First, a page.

Slate Advice Columnist Dear Prudence In Hot Water After Advising Bisexual Reader To Stay Closeted
I read Dear Prudence, Slate's token advice column answered by Emily Yoffe, semi-regularly. Sage advice is dispensed most of the time, even when it comes to issues concerning gay men and lesbians. Regarding bisexuality, however, Yoffe seems to have disgracefully dropped the ball.
In Tuesday morning's edition of the popular Slate column, Yoffe was asked for advice from a woman who's bisexual but currently happily married to a man. Yoffe's response compared bisexuality "plushophilia" (an erotic interest in stuffed animals), getting "turned on by being a dominatrix," and to "not [being] by nature monogamous" before advising the reader to keep her bisexuality closeted.
Let’s say you discovered a late breaking interest in plushophilia, or you now realized you were turned on by being a dominatrix. This would not be news you’d be required to announce at the next Thanksgiving gathering. The rapidity with which society has accepted, even embraced, gay sexual orientation is a glorious phenomenon. But you are confusing your personal sexual exploration with a social imperative. It would be one thing if you left your marriage because you were pursuing relationships with women. That would be worth talking about—if you wanted to—as a way of explaining the dissolution of your marriage. But you say you are planning to not only stay with your husband but remain monogamous. I agree with your husband that making a public announcement about something so private will not be illuminating but discomfiting.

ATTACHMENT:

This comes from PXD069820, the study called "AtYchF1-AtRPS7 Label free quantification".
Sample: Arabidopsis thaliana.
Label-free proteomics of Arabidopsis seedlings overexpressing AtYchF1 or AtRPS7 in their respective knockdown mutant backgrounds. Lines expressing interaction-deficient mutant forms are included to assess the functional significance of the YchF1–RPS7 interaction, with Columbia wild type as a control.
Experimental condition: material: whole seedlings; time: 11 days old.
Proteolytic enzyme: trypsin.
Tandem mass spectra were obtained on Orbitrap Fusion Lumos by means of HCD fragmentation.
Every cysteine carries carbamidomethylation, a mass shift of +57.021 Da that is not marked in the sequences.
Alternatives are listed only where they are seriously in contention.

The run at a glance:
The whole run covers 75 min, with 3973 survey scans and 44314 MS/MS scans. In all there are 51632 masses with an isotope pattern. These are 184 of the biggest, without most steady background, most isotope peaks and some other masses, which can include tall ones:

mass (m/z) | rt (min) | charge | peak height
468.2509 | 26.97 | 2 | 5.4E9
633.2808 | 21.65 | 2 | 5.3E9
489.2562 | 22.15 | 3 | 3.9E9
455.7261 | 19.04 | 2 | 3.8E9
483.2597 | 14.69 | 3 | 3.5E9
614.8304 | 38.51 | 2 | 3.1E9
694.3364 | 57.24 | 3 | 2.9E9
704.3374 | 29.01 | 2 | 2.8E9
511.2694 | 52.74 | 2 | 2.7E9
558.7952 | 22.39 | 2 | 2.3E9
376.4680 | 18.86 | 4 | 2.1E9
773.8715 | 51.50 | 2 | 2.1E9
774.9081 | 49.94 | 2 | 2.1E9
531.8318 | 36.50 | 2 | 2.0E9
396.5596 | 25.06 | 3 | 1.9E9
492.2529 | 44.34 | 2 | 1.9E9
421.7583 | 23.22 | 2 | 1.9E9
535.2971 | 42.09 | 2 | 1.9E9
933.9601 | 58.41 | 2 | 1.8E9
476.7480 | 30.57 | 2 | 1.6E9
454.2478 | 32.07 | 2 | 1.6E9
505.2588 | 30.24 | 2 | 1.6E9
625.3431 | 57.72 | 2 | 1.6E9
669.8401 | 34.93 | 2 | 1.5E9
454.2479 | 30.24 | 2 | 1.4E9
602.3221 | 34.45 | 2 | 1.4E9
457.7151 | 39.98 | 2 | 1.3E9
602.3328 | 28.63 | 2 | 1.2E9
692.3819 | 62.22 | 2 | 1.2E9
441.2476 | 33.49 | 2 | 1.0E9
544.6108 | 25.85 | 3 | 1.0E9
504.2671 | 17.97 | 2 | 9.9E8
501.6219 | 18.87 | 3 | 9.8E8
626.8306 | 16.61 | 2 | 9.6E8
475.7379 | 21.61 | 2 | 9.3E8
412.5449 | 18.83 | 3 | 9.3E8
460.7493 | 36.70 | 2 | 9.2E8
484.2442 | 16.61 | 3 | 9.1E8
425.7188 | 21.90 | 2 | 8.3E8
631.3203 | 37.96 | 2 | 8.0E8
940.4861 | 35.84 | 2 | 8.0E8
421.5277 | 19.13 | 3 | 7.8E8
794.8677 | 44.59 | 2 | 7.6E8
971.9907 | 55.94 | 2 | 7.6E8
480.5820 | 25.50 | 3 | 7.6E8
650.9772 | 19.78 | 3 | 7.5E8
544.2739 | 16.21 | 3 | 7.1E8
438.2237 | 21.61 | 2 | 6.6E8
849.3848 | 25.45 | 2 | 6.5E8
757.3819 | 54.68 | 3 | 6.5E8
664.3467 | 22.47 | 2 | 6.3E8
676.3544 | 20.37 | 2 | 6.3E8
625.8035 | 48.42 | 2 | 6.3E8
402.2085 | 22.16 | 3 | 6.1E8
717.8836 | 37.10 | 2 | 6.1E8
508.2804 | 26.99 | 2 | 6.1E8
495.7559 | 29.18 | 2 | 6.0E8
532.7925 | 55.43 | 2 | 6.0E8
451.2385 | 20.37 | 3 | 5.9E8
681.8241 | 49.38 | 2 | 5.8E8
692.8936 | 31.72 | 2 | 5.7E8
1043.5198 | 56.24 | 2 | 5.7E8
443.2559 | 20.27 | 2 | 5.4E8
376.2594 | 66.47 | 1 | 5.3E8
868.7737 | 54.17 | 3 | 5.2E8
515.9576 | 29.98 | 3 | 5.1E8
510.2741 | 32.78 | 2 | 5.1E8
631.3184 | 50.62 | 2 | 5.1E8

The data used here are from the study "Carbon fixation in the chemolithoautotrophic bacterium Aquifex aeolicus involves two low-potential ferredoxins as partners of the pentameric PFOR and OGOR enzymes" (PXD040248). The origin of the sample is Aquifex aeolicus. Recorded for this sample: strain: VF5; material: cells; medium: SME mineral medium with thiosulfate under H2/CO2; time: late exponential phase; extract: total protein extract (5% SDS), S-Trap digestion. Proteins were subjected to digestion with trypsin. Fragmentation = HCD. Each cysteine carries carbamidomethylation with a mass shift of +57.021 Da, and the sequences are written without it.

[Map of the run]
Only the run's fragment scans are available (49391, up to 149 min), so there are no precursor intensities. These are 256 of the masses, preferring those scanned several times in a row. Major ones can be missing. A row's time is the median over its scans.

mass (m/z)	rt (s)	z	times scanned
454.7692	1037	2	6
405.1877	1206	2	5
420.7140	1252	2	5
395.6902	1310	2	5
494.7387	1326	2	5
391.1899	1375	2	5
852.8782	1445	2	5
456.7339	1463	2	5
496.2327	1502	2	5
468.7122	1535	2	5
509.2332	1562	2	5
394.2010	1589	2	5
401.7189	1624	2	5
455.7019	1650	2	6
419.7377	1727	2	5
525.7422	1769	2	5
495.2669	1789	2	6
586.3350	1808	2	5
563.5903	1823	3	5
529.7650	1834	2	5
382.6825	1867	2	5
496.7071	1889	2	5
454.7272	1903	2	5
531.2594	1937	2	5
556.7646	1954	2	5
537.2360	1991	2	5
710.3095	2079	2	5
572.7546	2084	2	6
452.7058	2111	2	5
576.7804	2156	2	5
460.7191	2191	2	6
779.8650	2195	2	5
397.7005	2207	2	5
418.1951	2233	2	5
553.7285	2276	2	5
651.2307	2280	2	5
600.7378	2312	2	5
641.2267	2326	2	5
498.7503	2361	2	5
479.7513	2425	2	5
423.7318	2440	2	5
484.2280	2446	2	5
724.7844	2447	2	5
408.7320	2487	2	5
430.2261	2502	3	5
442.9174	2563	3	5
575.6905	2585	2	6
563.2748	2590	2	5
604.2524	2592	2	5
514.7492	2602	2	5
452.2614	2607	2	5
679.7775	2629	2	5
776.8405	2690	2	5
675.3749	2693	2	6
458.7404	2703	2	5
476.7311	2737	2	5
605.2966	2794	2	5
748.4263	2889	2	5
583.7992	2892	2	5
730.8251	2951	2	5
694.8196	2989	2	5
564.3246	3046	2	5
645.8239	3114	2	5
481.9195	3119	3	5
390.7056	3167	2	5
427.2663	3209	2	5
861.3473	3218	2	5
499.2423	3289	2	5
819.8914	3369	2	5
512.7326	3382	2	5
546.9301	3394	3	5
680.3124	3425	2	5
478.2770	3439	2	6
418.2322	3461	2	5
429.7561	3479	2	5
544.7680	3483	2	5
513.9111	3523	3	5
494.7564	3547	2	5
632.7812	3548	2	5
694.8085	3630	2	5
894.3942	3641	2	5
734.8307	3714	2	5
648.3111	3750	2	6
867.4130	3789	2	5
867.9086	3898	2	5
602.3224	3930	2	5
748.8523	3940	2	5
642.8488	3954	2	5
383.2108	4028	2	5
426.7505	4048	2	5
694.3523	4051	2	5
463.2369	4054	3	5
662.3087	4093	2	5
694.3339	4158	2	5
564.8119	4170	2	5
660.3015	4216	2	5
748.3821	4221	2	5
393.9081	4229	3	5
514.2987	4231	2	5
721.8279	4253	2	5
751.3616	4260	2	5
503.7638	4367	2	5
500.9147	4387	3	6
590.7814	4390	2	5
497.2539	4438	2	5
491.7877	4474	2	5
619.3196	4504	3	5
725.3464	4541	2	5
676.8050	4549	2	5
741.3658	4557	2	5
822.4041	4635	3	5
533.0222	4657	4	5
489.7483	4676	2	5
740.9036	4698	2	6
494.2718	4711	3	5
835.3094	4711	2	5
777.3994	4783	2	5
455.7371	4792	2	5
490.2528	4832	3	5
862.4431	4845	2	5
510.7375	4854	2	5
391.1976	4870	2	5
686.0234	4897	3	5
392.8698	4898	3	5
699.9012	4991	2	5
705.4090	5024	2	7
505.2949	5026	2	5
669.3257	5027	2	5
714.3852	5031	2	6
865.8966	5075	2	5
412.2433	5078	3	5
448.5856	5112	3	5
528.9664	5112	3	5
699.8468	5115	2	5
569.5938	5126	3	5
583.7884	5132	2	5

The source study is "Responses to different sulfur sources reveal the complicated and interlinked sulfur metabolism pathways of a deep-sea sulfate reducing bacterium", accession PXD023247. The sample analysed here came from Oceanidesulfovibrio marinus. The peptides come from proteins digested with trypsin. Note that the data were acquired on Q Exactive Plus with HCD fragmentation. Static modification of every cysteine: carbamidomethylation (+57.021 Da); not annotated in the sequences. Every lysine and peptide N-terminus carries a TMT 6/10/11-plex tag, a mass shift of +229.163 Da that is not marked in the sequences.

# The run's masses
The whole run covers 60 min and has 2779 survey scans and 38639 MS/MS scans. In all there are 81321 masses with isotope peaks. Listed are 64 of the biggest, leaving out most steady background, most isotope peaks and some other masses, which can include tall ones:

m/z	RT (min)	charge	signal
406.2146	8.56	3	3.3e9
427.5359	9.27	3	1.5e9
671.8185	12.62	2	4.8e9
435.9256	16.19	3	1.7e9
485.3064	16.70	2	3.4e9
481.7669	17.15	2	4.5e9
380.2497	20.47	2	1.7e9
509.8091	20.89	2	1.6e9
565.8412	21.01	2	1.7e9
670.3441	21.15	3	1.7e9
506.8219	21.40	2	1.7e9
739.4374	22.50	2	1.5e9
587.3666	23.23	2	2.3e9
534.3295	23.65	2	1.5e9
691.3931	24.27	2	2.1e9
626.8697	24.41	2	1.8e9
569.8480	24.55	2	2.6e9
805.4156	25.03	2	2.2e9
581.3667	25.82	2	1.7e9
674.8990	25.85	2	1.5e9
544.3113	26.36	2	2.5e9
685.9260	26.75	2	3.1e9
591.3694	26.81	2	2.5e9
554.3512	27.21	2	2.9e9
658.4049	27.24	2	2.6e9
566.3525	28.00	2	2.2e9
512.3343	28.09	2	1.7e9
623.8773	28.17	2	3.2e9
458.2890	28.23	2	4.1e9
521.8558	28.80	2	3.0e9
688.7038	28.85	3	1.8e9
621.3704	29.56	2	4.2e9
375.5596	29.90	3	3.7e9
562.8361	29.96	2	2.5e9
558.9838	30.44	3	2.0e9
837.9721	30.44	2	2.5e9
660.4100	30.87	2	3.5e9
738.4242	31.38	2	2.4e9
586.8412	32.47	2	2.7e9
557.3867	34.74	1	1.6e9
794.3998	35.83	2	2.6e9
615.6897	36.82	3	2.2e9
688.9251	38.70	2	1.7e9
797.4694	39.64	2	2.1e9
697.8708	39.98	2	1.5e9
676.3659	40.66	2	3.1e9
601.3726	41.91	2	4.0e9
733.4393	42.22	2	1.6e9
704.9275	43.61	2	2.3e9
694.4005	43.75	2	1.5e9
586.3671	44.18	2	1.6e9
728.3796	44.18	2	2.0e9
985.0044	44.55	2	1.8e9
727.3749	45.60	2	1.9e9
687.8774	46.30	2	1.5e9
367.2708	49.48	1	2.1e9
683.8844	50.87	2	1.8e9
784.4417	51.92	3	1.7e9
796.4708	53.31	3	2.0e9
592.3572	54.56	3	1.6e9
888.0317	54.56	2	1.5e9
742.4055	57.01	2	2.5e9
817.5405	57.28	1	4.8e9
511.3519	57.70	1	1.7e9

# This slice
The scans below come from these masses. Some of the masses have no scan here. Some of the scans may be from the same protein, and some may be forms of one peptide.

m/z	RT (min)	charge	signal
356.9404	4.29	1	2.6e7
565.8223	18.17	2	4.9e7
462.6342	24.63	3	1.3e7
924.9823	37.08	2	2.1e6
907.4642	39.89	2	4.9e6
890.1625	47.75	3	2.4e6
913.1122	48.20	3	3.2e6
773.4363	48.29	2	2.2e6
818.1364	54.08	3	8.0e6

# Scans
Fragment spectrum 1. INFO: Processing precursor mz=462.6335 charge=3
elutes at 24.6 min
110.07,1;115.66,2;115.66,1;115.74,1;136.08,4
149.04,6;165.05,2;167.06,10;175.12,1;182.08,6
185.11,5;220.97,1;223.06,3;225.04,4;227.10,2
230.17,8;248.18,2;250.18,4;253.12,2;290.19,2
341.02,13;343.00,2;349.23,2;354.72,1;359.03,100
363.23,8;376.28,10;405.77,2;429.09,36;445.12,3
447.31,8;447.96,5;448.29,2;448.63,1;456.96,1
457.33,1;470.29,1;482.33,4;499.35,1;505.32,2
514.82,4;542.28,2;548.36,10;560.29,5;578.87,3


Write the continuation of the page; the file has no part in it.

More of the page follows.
Yoffe continues to invalidate bisexuality through the rest of the chat (titled "Private Bi"), failing the reader, her audience and her reputation as one worthy of disbursing wisdom.
While there should be no shame in how one expresses one's desires such as those Yoffe names, to equate such expressions with bisexuality is to fetishize, and therefore attempt to belittle or invalidate, bisexuality as an identity. She continues to ignore bisexuality's validity as an identity when she refers to the woman's realization as "personal sexual exploration," despite the fact that the woman made it clear that she is not interested in "exploring" anything, but rather has begun the journey of being open about who she is with the people she loves. The bi community is often hyper-sexualized in the media, when the reality is that bi people, like all people express their sexualities in a myriad of ways. To quote GLAAD's Media Reference Guide, bisexual does not mean promiscuous
What do you think of Yoffe's advice?